Mr Berlusconi admits he is 'no saint'
The publisher of Italy's second largest-selling newspaper is suing Prime Minister Silvio Berlusconi.
Mr Berlusconi described La Repubblica as "subversive", prompting L'Espresso media group to sue for defamation.
L'Espresso also publishes a magazine of the same name, and both publications have led recent investigations into Mr Berlusconi's personal life.
The group also said the PM had discouraged businesses from buying advertising space in its publications.
According to a complaint lodged with a Milan court, the group's lawyers have also accused Mr Berlusconi of abuse of office and of flouting market rules.
Mr Berlusconi's own media empire spans television, newspapers, advertising and film.
He has not yet responded to the allegations.
Earlier this week, the publications released transcripts and audio from what they said was a night Mr Berlusconi, 72, spent with an escort.
The prime minister's lawyer had warned the media against publishing details of the tapes, which he said were "totally fictitious and the product of the imagination".
On Wednesday, in his first public remarks since the audio and transcripts were published, Mr Berlusconi sought to brush off the scandal, which does not appear to have dented his popularity in Italy.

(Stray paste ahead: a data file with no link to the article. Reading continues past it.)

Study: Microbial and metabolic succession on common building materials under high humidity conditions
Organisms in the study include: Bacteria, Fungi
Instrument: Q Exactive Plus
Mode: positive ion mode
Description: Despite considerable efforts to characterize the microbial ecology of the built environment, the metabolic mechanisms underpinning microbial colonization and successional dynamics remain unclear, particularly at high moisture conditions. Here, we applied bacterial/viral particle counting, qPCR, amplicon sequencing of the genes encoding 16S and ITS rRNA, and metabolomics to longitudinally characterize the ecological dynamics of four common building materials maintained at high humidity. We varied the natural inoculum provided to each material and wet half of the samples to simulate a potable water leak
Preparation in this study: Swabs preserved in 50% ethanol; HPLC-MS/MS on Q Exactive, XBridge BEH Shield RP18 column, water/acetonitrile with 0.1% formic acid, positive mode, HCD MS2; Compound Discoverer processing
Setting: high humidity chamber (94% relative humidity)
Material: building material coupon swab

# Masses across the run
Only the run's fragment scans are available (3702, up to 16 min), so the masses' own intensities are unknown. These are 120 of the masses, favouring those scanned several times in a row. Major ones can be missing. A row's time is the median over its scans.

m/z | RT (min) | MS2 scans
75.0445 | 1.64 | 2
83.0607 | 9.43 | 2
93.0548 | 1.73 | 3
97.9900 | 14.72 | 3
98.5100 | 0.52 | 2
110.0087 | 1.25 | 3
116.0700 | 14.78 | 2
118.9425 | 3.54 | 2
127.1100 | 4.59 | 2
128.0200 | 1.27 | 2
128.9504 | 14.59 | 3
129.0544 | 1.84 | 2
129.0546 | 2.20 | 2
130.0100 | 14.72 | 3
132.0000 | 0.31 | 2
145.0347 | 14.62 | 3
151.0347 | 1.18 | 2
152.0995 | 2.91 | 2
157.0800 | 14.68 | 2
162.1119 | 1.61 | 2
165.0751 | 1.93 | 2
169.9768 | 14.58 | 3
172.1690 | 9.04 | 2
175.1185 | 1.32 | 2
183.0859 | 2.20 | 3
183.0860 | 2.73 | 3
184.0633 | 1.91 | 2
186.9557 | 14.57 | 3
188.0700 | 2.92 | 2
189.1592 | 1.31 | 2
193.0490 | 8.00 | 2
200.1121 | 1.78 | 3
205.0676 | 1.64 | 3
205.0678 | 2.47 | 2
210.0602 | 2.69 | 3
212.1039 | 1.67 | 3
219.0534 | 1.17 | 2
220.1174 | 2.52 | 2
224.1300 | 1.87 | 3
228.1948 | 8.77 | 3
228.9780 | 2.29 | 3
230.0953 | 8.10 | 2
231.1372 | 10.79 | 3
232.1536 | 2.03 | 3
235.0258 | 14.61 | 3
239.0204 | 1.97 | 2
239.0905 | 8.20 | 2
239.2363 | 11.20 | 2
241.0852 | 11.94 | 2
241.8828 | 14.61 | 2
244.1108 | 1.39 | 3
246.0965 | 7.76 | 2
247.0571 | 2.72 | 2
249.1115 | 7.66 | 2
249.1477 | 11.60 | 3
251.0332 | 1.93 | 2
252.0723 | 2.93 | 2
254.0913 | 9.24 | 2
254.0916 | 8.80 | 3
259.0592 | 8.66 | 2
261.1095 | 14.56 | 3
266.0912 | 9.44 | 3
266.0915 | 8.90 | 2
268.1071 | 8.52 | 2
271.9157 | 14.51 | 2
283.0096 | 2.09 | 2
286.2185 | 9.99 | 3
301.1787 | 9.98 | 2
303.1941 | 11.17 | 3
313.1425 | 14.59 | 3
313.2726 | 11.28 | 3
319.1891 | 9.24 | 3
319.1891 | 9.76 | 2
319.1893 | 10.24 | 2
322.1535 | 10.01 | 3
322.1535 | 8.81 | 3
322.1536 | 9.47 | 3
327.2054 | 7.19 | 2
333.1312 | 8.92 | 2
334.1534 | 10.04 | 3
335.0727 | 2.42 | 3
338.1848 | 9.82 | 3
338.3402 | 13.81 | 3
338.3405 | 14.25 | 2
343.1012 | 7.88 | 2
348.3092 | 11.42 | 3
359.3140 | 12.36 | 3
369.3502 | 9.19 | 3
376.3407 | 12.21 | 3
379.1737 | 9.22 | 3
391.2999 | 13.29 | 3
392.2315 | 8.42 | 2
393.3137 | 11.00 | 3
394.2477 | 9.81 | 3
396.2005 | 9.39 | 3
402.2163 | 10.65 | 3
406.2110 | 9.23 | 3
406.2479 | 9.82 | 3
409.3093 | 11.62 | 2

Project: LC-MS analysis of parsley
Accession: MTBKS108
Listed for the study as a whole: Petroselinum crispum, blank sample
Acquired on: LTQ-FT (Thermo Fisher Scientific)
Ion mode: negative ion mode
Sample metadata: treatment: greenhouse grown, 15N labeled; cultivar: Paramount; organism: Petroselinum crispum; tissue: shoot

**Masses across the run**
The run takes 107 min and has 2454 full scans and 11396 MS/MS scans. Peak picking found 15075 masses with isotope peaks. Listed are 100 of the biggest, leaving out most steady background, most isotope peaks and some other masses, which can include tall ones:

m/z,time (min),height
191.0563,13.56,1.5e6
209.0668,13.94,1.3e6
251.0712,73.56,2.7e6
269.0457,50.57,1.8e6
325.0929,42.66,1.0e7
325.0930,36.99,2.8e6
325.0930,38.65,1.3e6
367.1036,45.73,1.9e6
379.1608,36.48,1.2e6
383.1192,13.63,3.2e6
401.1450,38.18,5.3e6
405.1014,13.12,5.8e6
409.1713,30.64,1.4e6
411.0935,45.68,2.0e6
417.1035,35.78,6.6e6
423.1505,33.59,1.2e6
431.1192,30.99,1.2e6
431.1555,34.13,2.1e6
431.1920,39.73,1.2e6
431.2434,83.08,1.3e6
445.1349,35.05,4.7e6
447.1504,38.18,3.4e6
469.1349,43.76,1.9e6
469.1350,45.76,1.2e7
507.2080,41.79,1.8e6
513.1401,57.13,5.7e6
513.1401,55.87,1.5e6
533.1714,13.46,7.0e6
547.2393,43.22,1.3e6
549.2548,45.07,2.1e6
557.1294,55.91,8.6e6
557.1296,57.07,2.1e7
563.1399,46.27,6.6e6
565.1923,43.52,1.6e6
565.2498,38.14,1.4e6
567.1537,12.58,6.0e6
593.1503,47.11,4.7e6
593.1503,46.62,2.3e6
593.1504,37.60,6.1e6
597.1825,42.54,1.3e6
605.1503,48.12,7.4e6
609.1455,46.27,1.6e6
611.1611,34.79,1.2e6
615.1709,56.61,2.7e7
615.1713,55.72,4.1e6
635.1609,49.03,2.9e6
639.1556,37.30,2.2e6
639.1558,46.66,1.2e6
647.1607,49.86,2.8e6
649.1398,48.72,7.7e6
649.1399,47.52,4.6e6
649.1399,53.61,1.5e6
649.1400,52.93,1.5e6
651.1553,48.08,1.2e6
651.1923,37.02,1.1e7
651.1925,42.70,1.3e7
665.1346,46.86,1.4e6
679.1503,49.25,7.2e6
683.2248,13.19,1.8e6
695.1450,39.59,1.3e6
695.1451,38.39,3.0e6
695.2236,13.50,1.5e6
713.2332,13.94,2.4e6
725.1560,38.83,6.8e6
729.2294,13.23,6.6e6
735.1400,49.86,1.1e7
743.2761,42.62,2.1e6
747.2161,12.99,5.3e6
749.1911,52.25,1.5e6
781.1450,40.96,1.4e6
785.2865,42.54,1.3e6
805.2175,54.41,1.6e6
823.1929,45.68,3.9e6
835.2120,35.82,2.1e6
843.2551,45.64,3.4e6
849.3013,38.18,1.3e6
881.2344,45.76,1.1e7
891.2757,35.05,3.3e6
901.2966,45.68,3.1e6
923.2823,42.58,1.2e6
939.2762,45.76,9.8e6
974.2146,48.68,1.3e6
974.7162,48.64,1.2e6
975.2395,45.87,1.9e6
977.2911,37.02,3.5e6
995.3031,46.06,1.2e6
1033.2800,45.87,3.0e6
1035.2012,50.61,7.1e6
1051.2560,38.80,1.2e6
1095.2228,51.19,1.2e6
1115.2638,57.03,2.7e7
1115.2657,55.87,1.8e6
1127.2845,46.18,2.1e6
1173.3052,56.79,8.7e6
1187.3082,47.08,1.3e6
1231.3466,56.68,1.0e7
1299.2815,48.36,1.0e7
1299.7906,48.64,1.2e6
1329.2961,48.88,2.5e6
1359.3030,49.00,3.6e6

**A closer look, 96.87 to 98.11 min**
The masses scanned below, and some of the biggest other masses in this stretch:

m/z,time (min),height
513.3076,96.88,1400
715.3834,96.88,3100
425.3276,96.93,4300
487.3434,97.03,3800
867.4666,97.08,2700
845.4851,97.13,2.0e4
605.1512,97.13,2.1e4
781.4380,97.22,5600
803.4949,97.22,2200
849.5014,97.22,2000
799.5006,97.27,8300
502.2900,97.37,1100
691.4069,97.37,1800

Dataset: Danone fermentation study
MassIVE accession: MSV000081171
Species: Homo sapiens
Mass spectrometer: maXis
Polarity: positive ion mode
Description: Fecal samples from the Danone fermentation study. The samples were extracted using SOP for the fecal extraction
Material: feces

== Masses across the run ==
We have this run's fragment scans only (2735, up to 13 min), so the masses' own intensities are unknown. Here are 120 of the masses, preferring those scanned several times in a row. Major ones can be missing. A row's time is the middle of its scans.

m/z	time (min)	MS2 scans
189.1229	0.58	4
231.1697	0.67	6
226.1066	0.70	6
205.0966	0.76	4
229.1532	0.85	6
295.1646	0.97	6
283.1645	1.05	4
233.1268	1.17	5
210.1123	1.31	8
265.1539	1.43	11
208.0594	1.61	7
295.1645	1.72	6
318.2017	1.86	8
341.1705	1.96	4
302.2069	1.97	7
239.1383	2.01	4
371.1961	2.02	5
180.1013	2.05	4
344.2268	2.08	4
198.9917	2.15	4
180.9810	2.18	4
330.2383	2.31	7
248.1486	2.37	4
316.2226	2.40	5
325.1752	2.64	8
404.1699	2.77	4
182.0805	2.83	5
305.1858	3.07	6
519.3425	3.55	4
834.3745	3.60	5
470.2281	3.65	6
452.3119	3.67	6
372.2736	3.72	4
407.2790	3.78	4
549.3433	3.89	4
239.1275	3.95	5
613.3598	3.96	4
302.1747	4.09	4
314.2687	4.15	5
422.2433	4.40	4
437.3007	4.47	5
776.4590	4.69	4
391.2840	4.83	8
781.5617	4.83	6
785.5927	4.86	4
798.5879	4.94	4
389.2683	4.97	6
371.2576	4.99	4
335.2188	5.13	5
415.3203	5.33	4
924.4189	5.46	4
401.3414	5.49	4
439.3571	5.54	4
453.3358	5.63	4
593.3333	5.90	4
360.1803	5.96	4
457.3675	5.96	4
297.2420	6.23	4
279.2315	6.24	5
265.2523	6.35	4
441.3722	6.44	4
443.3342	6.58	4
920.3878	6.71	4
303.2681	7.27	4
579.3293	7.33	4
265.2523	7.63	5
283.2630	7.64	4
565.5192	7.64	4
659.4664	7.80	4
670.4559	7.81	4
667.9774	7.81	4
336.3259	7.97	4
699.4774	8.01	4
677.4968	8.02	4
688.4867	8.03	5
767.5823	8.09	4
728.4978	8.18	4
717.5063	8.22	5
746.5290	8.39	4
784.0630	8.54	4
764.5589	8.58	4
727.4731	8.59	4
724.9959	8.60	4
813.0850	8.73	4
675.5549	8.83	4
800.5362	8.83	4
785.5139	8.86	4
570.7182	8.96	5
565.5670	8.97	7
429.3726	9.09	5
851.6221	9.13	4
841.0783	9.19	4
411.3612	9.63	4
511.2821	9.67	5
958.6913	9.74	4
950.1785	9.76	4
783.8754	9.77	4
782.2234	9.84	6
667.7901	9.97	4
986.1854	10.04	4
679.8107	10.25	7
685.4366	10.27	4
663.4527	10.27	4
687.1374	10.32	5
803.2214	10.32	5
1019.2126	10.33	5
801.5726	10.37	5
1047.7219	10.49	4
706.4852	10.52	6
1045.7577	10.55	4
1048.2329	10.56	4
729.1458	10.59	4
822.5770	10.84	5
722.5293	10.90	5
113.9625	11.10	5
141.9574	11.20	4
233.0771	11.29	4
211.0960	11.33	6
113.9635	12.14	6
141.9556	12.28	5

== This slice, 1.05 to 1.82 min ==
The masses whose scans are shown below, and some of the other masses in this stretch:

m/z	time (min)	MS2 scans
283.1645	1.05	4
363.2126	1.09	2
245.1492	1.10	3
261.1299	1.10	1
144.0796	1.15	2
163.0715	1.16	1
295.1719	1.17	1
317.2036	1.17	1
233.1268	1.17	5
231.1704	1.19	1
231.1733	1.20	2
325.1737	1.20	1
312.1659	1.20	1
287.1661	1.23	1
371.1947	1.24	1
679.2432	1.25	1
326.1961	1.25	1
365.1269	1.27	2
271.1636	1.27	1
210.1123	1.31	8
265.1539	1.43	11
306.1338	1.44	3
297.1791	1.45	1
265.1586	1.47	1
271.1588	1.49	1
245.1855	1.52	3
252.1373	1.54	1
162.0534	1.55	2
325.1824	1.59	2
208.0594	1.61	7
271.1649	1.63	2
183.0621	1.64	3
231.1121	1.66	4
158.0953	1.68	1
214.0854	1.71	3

"I am not a saint, you've all understood that," he said.
"I hope those at La Repubblica also understand it."
Patrizia D'Addario told L'Espresso she had made the tapes during a visit to Mr Berlusconi's official Rome residence.
In one conversation, a man can be heard telling a woman to wait for him in "Putin's" bed after having a shower.
Mr Berlusconi - whose personal life has been under scrutiny since his wife filed for divorce in May - has not denied Ms D'Addario attended a party at his home, but insists he did not pay for sex.
The recordings of conversations purportedly between the prime minister and Ms D'Addario were published several weeks after the former model gave them to magistrates investigating Giampaolo Tarantini, a businessman from the southern Italian city of Bari, who is suspected of corruption and abetting prostitution.
Ms D'Addario says she spent the night at the Palazzo Grazioli in Rome
In one exchange, a male voice said to be Mr Berlusconi's can be heard saying: "I'm going to have a shower too... So wait for me in the big bed if you finish first."
A woman's voice, purportedly that of Ms D'Addario, asks: "Which big bed... Putin's?", reportedly a reference to a four-poster bed which Russian Prime Minister Vladimir Putin used during a recent official visit.
Ms D'Addario, 42, says she made recordings of her encounter with Mr Berlusconi "so that nobody could deny I had been there".
Last month, she said she had been paid more than 1,000 euros (£862; $1,420) to attend a party at the Palazzo Grazioli in October, in the company of other women.